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What I've Learned About Woodworking, Part 1

Trees are our life.

Merle Burnham, my father

I found some notes I scribbled down on what I have learned about wood working.

I wrote them as a response to some blog posting that was on one of the woodworking blog aggregators, I don't remember what the post was, but it made me a little mad. Maybe it was something about a current fad in wood working or some new book that will make you a master woodworker.

Anyway, here some thoughts on wood working.

Learn how to sharpen a knife first, then a drawknife, a hand plane iron and a hand saw.

Don't make what is popular, make what you want to make.

Make a shaving horse.

Buy the best tools you can afford.

Go to a school if you must, you learn much by working at your bench making mistakes and succeeding at projects.

Build the work bench that you want to build, not one that is the current fashion.

Learn the old traditional techniques first. You can start with books by such authors as Bernard Jones, George Ellis, William Fairham, George Hayward, Roy Underhill.

If you need a teacher, take a class from someone who is well versed and grounded in the old techniques. Take a class at Roy Underhill's school, or go to Country Workshops with Drew Langsner or take a trip to England and study with Paul Sellars!

Build a spring pole lathe. Once you do you will never want to work at a bench again.

Live in a forest every day for two or more years.

It will make you a better wood worker because you will learn how every living thing in that forest interacts with the rest of the world.

The trees will show you how to work with the wood.

When I was a little boy, I was taught how to use a single bit axe.

I made toys and such from the trees I slew with that axe. In chopping down trees I learned much about pine pitch, round headed wood borers and yellow jacket hornets.

Trees are still my best teachers.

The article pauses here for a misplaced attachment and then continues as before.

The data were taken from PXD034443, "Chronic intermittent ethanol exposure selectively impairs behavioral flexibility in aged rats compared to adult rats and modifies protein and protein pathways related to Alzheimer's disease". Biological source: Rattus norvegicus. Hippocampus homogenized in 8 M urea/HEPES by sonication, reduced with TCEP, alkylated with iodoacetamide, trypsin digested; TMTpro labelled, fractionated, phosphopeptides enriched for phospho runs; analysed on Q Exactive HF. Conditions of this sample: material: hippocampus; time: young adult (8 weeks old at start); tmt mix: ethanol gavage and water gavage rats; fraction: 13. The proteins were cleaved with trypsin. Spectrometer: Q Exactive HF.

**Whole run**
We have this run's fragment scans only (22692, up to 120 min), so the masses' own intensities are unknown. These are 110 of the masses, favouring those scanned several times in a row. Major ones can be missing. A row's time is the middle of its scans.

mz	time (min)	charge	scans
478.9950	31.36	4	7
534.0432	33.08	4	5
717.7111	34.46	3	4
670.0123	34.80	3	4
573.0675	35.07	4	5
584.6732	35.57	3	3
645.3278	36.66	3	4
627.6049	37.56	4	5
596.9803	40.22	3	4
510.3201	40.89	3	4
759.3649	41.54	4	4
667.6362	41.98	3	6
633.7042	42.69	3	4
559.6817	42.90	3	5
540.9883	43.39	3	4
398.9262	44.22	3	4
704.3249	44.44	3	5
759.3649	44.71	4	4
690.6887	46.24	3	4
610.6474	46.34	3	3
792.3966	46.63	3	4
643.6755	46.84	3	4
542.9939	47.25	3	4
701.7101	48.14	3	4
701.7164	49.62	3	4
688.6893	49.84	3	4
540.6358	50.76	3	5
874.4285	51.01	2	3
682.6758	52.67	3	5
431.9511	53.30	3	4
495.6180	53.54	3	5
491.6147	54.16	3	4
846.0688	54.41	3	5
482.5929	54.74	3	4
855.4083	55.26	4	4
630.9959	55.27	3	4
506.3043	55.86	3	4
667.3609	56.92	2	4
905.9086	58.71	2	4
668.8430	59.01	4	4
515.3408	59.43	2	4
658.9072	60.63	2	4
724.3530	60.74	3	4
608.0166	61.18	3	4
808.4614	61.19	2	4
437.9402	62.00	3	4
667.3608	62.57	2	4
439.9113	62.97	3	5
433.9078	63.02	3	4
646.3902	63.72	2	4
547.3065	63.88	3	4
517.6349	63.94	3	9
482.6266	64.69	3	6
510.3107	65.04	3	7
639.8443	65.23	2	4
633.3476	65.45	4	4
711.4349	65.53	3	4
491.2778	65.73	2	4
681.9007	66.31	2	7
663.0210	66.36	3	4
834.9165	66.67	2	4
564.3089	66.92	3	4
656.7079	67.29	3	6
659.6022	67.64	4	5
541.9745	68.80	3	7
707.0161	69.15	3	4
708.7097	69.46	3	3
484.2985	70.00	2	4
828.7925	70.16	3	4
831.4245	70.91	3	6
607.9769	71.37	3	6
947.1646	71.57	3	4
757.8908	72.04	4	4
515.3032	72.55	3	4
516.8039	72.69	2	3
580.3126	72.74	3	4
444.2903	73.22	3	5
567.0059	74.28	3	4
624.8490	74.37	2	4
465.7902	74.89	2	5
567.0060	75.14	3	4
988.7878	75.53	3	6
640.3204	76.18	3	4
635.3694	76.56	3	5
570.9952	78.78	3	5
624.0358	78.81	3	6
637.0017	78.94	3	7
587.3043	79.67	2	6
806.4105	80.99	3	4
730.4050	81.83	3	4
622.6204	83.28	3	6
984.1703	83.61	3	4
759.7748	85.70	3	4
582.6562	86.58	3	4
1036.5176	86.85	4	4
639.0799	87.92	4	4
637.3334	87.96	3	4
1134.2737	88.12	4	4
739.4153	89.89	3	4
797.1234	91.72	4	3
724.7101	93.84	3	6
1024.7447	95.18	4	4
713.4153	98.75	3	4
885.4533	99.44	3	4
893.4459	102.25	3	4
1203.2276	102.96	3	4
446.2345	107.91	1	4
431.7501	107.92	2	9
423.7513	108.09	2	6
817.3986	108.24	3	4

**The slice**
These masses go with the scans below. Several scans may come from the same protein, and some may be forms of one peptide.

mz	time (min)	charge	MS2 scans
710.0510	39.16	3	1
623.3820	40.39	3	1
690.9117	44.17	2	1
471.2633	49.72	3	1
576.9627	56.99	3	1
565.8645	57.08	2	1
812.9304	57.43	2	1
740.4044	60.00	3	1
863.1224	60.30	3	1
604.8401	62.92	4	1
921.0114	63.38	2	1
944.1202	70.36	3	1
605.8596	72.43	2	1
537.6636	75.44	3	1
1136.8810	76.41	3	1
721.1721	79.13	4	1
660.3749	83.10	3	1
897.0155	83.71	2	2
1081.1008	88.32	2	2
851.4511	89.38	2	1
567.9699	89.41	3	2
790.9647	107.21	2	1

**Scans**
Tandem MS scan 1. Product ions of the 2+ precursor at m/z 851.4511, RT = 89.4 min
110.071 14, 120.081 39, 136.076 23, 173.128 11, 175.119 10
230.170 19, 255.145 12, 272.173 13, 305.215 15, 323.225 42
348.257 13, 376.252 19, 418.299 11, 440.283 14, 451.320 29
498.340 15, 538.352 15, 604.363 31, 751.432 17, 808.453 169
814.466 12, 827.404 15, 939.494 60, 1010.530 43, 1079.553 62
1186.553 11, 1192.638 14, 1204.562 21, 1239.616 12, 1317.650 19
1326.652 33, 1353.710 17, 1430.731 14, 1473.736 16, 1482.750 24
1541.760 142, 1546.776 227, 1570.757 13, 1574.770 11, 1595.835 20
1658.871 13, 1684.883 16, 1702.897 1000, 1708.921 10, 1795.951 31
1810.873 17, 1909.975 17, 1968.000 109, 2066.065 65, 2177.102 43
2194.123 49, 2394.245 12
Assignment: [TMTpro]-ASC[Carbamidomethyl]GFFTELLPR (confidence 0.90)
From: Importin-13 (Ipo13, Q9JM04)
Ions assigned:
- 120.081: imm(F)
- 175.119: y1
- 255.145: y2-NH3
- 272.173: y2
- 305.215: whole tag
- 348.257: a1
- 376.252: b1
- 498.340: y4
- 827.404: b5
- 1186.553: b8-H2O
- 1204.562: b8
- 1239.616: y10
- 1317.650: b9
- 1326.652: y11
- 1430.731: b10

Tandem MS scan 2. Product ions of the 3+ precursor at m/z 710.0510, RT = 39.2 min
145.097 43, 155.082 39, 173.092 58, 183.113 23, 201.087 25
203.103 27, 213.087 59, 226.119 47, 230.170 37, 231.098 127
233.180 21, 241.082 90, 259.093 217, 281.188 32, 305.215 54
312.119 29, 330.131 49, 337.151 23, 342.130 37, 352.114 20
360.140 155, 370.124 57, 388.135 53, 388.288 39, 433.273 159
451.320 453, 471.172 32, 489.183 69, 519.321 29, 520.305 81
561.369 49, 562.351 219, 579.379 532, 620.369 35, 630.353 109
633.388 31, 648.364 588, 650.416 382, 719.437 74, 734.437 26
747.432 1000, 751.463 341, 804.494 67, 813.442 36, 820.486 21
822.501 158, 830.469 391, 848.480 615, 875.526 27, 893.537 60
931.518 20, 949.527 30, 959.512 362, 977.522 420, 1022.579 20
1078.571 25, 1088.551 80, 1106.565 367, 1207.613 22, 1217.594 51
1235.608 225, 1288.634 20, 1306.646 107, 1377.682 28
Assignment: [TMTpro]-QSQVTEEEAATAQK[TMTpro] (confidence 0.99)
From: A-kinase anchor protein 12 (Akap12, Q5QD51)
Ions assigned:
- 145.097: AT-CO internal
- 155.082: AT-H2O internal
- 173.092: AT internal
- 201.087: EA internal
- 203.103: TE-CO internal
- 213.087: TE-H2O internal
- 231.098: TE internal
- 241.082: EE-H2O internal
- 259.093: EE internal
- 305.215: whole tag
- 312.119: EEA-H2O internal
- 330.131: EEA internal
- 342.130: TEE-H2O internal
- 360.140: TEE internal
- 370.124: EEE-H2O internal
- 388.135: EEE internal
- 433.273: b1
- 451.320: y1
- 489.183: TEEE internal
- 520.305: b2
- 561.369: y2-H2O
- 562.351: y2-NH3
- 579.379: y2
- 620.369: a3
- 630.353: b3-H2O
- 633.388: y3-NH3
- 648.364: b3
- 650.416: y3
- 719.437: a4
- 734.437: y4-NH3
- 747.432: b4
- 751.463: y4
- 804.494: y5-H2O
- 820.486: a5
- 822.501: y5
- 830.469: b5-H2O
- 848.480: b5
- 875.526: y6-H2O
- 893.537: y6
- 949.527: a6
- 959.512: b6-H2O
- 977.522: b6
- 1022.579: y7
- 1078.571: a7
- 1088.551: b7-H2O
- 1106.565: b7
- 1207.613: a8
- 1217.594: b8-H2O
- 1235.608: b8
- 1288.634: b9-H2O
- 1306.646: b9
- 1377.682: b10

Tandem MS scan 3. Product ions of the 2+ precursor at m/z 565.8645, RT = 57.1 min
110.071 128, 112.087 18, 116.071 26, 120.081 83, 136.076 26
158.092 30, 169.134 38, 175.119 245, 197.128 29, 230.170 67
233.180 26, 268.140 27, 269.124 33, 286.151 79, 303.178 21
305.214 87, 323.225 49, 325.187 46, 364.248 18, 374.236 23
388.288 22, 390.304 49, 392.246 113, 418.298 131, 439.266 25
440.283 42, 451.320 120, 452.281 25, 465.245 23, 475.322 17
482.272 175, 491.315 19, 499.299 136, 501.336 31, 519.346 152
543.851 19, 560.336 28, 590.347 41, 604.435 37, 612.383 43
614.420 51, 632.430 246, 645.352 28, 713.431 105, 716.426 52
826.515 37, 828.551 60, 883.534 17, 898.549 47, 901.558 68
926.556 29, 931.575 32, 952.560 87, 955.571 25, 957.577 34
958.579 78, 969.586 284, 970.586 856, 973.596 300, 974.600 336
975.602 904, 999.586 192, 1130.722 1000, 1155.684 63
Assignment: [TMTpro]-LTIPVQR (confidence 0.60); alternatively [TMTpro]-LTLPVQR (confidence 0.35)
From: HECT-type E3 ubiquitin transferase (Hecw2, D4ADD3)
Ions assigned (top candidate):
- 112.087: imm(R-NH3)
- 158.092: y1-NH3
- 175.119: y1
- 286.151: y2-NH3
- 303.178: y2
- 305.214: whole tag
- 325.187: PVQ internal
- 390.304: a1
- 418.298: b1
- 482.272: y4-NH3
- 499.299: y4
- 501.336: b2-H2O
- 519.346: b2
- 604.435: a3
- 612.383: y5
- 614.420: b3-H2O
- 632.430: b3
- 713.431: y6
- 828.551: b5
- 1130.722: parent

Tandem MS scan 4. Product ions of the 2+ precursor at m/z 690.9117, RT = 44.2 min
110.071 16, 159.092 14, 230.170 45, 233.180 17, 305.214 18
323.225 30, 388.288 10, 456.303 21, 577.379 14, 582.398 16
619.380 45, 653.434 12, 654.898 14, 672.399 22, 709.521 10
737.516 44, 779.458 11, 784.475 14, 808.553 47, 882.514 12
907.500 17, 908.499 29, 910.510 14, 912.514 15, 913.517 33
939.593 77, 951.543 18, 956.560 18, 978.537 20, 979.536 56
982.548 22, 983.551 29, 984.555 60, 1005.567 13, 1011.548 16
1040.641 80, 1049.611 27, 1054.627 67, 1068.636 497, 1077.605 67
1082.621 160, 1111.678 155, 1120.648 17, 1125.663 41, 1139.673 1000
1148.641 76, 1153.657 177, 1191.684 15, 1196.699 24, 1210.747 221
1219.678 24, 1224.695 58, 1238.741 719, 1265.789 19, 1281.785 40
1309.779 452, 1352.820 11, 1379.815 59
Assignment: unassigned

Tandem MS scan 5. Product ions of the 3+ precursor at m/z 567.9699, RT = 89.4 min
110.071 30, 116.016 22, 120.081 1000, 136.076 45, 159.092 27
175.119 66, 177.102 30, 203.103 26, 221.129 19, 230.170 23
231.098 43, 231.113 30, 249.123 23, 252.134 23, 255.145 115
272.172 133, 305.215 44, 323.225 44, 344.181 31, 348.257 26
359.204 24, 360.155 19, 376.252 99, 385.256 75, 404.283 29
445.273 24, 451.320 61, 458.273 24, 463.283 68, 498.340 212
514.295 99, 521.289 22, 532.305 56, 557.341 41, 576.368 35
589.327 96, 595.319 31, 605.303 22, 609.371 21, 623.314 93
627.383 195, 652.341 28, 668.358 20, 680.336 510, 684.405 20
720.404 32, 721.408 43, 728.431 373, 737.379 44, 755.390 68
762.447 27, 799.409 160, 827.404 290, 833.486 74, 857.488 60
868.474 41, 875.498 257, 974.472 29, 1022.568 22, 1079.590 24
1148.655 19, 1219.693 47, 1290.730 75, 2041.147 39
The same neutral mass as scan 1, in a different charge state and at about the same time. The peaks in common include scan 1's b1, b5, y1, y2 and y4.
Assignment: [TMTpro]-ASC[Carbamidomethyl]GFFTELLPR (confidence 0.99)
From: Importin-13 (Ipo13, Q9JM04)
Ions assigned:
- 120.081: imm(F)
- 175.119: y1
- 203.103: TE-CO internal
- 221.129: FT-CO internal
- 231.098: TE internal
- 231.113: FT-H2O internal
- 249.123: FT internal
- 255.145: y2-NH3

So do as Henry David Thoreau did - "I borrowed an axe and went down to the woods..."

Make sure you return the axe sharper than when you borrowed it and that it has a brand new handle!


  1. Agreed. Stretch yourself, experiment own ideas and alternate methods, accept and understand failures. Most any project is a sequence of small steps and techniques you probably already know or are easly learned. Also, check out Don Weber for class, article, video, or meaningful story.

    I've been learning to build ukuleles on my own studying blogs,articles, and photos. I try my own ideas when I can't find an article on how to. Thank you for your blog.

  2. You'd be amazed how much you can learn about wood just by splitting kindling with a small froe or hatchet for an hour or two.

    Any time we cut firewood, we inevitably end up with an armload of "shorts" - logs that are about 9"-10" long. I always split them into quarters and set them aside from the regular woodpile and let them season for a long time.

    Then when I have some extra ambition or free time in the fall, I'll split them up with a small froe and mallet or my smaller hatchet.

    It isn't mindless work. You still have to consider grain direction and knots and the growth of the tree if you want nice even kindling (which my OCD demands).

    When I'm done, it all goes in a large copper tub I keep in the garage, ready for fires through the winter.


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